This paper having extended farther than we anticipated, the account of the privileges granted to Scottish merchants in France, and of the formation and constitution of the Garde Eccossais, must be left over for the next issue.


FRANCE having become, as shown in our previous paper, a sort of second home for the aspiring Scots both as soldiers and churchmen, it followed as a matter of course, that their countrymen engaged in commerce, with that sagacity and foresight so characteristic of the race, soon seized the opening for new enterprise, and the foundation of a large and steadily increasing trade was laid. A great number, availing themselves of the letters-patent of naturalisation, settled down permanently in their adopted country; while a still larger number engaged in the shipping trade, both export and import. The exports comprised salmon, herring, cod, and other fish, wool, leather, and skins, while the latter was principally composed of wine, of which large quantities were annually imported; also silken cloths, sugar, and spices. The first privileges that we can find granted exclusively to Scottish merchants were by Francis I. in 1518, from which the following is an extract:-

"Francis, by the Grace of God, King of France. Be it known to all present and to co:rie, that we mean to treat favourably the subjects of our most dear and most beloved brother, cousin, and ally, the King of Scotland, in favour of the great and ancient alliance subsisting between us and him, and of the great and commendable services which those of the Scottish nation have done to the crown of France: for these causes, and in order to give them greater occasion to persevere therein, and for other considerations thereunto us moving, we have all and every the Scottish merchants, who are and shall be hereafter trading, frequenting, and conversing in this our kingdom, freed, acquitted, exempted, and do, of our special grace, full power, and royal authority, free, acquit, and exempt, by these presents, signed with our own hand, in perpetuity and for ever, from the new impost of twelve French deniers per livre, raised in the city of Dieppe upon foreign merchandise, beside the sum of four French deniers per livre, which hath been anciently collected and raised upon the said foreign merchandise."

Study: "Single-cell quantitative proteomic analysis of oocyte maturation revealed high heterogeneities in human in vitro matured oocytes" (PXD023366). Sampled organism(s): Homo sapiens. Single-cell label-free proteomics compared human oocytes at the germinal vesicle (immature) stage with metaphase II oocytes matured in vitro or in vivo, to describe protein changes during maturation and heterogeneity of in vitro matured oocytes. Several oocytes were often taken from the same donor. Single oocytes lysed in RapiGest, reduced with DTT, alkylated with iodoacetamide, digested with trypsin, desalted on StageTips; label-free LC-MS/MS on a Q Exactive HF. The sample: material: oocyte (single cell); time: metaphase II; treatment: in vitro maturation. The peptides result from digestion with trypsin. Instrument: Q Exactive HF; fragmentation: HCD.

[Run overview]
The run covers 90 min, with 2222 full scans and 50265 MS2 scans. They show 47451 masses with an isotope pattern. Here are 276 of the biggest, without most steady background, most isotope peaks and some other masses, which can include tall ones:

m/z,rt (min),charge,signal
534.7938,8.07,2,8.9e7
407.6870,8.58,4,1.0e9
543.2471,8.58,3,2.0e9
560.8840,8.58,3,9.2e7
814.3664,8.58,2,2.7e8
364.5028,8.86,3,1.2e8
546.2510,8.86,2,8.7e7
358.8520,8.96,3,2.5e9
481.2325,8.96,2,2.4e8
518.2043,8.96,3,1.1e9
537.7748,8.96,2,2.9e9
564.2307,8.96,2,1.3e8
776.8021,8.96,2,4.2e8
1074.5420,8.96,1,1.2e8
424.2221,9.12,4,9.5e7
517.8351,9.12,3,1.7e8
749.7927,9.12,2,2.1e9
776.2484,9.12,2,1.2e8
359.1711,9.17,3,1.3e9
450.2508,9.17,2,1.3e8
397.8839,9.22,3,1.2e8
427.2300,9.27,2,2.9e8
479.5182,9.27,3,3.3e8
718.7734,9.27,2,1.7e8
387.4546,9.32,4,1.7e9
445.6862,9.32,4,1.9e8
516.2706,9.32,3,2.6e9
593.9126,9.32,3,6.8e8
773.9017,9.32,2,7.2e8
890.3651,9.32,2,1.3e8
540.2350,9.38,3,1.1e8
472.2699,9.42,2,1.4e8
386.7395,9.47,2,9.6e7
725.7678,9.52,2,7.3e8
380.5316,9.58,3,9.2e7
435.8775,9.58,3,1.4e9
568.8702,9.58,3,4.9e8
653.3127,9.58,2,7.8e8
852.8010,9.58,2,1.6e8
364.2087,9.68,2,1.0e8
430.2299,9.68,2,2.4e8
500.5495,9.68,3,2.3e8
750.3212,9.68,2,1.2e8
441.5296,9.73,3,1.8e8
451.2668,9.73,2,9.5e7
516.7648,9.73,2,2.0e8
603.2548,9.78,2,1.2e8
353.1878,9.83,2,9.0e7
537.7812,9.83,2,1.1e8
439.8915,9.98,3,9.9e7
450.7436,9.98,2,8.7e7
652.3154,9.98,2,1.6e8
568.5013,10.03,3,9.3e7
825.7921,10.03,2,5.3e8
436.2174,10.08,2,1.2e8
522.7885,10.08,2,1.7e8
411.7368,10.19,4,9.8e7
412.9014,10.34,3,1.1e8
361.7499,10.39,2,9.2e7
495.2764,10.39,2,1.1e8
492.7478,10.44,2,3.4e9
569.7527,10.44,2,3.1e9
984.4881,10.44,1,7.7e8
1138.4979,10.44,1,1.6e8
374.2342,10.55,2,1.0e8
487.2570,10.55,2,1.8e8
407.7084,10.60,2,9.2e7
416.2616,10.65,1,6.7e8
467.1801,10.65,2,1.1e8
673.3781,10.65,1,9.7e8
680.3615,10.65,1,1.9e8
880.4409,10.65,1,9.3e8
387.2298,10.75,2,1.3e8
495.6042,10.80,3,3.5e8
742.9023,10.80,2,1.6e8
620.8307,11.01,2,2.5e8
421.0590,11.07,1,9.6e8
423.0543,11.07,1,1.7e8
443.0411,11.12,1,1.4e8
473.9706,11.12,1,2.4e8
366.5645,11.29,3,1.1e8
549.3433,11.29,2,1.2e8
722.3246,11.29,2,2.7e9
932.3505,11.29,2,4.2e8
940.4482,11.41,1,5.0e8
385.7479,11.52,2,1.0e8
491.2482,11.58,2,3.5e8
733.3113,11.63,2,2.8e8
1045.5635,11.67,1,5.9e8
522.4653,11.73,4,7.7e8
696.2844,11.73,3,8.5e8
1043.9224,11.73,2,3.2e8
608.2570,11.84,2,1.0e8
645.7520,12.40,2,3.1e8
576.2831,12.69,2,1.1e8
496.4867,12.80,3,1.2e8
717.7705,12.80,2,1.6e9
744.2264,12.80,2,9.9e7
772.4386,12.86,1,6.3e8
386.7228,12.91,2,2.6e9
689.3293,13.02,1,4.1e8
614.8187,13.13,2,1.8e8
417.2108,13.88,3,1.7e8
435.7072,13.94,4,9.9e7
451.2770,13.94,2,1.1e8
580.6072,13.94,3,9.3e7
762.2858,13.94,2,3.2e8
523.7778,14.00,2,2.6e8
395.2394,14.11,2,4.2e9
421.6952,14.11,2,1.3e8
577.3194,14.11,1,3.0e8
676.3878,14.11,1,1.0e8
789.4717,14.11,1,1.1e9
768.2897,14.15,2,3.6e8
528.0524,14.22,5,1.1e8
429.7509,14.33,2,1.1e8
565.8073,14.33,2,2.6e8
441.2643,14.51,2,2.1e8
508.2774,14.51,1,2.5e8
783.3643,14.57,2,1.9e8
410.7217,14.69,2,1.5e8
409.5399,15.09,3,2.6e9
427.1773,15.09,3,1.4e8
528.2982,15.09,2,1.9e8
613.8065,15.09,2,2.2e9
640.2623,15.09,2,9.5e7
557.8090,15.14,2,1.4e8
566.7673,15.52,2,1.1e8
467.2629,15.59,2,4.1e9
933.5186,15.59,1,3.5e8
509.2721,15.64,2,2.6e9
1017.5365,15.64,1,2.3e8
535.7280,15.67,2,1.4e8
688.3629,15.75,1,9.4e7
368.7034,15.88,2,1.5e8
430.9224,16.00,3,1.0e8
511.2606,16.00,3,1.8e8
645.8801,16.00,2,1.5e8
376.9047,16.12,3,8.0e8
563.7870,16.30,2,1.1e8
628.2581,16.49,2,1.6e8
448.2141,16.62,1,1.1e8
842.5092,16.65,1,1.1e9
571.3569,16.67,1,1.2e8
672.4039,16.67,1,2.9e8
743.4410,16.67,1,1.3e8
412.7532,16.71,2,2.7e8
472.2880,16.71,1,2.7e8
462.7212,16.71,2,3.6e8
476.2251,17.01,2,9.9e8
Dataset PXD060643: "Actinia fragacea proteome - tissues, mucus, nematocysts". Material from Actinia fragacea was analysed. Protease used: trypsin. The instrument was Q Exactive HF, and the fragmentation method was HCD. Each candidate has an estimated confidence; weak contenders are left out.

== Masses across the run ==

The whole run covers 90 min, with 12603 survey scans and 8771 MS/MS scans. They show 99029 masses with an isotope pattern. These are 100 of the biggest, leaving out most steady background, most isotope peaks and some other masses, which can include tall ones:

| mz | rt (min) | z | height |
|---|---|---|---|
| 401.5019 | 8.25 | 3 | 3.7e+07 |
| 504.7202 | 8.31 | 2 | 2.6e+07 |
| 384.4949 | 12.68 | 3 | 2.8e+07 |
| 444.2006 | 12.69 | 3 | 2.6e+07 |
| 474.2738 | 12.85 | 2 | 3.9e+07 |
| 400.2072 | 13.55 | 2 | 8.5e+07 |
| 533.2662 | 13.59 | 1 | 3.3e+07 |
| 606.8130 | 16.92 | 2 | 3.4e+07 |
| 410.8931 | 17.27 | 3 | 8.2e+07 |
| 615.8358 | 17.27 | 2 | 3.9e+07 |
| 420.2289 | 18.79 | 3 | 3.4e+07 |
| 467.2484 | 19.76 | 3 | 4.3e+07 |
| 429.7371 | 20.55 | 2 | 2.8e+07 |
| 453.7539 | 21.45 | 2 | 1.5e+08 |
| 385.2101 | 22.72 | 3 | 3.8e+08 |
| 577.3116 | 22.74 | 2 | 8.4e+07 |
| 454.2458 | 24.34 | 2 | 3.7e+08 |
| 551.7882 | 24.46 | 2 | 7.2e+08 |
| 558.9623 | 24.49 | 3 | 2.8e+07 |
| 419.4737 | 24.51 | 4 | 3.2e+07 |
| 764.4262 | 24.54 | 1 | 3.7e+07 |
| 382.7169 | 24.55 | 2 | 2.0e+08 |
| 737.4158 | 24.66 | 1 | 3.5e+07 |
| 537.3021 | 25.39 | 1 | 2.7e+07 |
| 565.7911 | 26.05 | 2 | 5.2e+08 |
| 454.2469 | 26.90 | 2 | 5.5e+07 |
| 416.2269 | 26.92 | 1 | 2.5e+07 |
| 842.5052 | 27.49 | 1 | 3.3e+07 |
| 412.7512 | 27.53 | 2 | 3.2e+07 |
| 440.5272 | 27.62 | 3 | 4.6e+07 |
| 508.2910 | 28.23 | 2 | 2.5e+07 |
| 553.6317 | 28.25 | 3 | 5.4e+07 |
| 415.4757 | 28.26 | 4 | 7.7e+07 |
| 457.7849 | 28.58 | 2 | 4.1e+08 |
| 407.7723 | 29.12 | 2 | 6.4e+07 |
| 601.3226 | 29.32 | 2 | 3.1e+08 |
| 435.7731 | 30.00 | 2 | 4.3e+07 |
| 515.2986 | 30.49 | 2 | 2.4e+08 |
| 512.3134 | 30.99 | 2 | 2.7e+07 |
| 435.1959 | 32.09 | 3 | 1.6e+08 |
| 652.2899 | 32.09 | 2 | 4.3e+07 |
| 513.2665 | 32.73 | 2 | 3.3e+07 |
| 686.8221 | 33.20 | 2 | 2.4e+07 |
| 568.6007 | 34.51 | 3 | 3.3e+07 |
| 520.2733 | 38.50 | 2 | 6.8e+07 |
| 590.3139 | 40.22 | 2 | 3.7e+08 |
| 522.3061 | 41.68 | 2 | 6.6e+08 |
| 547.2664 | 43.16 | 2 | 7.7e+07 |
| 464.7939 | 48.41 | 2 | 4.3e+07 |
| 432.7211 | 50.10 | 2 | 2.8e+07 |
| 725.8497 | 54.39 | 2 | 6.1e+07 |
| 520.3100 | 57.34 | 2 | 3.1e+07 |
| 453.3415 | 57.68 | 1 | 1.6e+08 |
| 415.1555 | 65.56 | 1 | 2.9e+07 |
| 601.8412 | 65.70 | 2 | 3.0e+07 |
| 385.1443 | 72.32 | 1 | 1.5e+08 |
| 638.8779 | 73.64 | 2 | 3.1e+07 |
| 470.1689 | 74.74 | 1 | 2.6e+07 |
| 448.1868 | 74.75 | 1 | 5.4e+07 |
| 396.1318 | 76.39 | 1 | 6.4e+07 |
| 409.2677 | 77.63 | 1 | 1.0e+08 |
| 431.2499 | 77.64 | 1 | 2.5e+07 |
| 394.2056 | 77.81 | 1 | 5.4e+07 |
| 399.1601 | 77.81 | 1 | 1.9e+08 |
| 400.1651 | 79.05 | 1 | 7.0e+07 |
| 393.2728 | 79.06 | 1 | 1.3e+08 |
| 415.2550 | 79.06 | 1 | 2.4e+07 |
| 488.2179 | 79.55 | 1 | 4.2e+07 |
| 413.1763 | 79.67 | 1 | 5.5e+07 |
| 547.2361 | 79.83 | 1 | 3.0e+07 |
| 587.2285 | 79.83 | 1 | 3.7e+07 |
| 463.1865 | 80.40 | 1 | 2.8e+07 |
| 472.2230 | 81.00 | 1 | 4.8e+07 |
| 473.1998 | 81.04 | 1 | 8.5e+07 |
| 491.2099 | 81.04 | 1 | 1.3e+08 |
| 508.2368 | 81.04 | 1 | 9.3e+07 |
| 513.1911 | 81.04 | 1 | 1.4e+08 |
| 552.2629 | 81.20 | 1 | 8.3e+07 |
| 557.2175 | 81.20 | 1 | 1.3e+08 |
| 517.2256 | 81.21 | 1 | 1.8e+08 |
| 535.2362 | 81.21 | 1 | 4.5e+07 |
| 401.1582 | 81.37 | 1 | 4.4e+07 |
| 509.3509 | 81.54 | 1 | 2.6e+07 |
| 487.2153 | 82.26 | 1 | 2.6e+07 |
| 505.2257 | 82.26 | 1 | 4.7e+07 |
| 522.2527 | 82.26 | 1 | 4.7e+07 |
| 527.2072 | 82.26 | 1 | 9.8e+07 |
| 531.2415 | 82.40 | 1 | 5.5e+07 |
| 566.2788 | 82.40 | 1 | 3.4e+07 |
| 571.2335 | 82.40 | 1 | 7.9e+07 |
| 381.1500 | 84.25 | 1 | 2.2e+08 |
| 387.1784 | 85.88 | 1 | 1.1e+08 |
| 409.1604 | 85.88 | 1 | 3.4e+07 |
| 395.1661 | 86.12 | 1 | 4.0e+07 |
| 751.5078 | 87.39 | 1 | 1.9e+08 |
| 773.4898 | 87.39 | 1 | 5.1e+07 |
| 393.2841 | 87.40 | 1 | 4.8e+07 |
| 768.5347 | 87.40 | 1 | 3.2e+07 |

In 1554 King Henry II. granted further privileges and exemptions to Scottish merchants trading to the Duchy of Normandy, from which the following is extracted:-

And do, of our own accord, certain knowledge, special grace, full power, and royal authority, say, declare, and ordain, that, by our said letters hereunto annexed, as said is, we have intended, and do intend, that the subjects of the said country of Scotland shall not be bound to pay for the commodities which they shall take and carry out of our country and Duchy of Norinandy, the cities, towns, and havens thereof, whatsoever they be, if designed for the said country of Scotland, other or greater subsidies and duties than they have heretofore been wont to pay, and did pay in our city of Dieppe."

During the last few years of the 16th century, France was so unsettled, and in such a state of confusion—almost approaching anarchy—that the Scottish merchants were in danger of losing their wonted privileges and exemptions. To prevent this they approached King Henry IV., who graciously granted them, in 1599, letters-patent comprising all the privileges and exemptions hitherto enjoyed by them, as shown by the following:-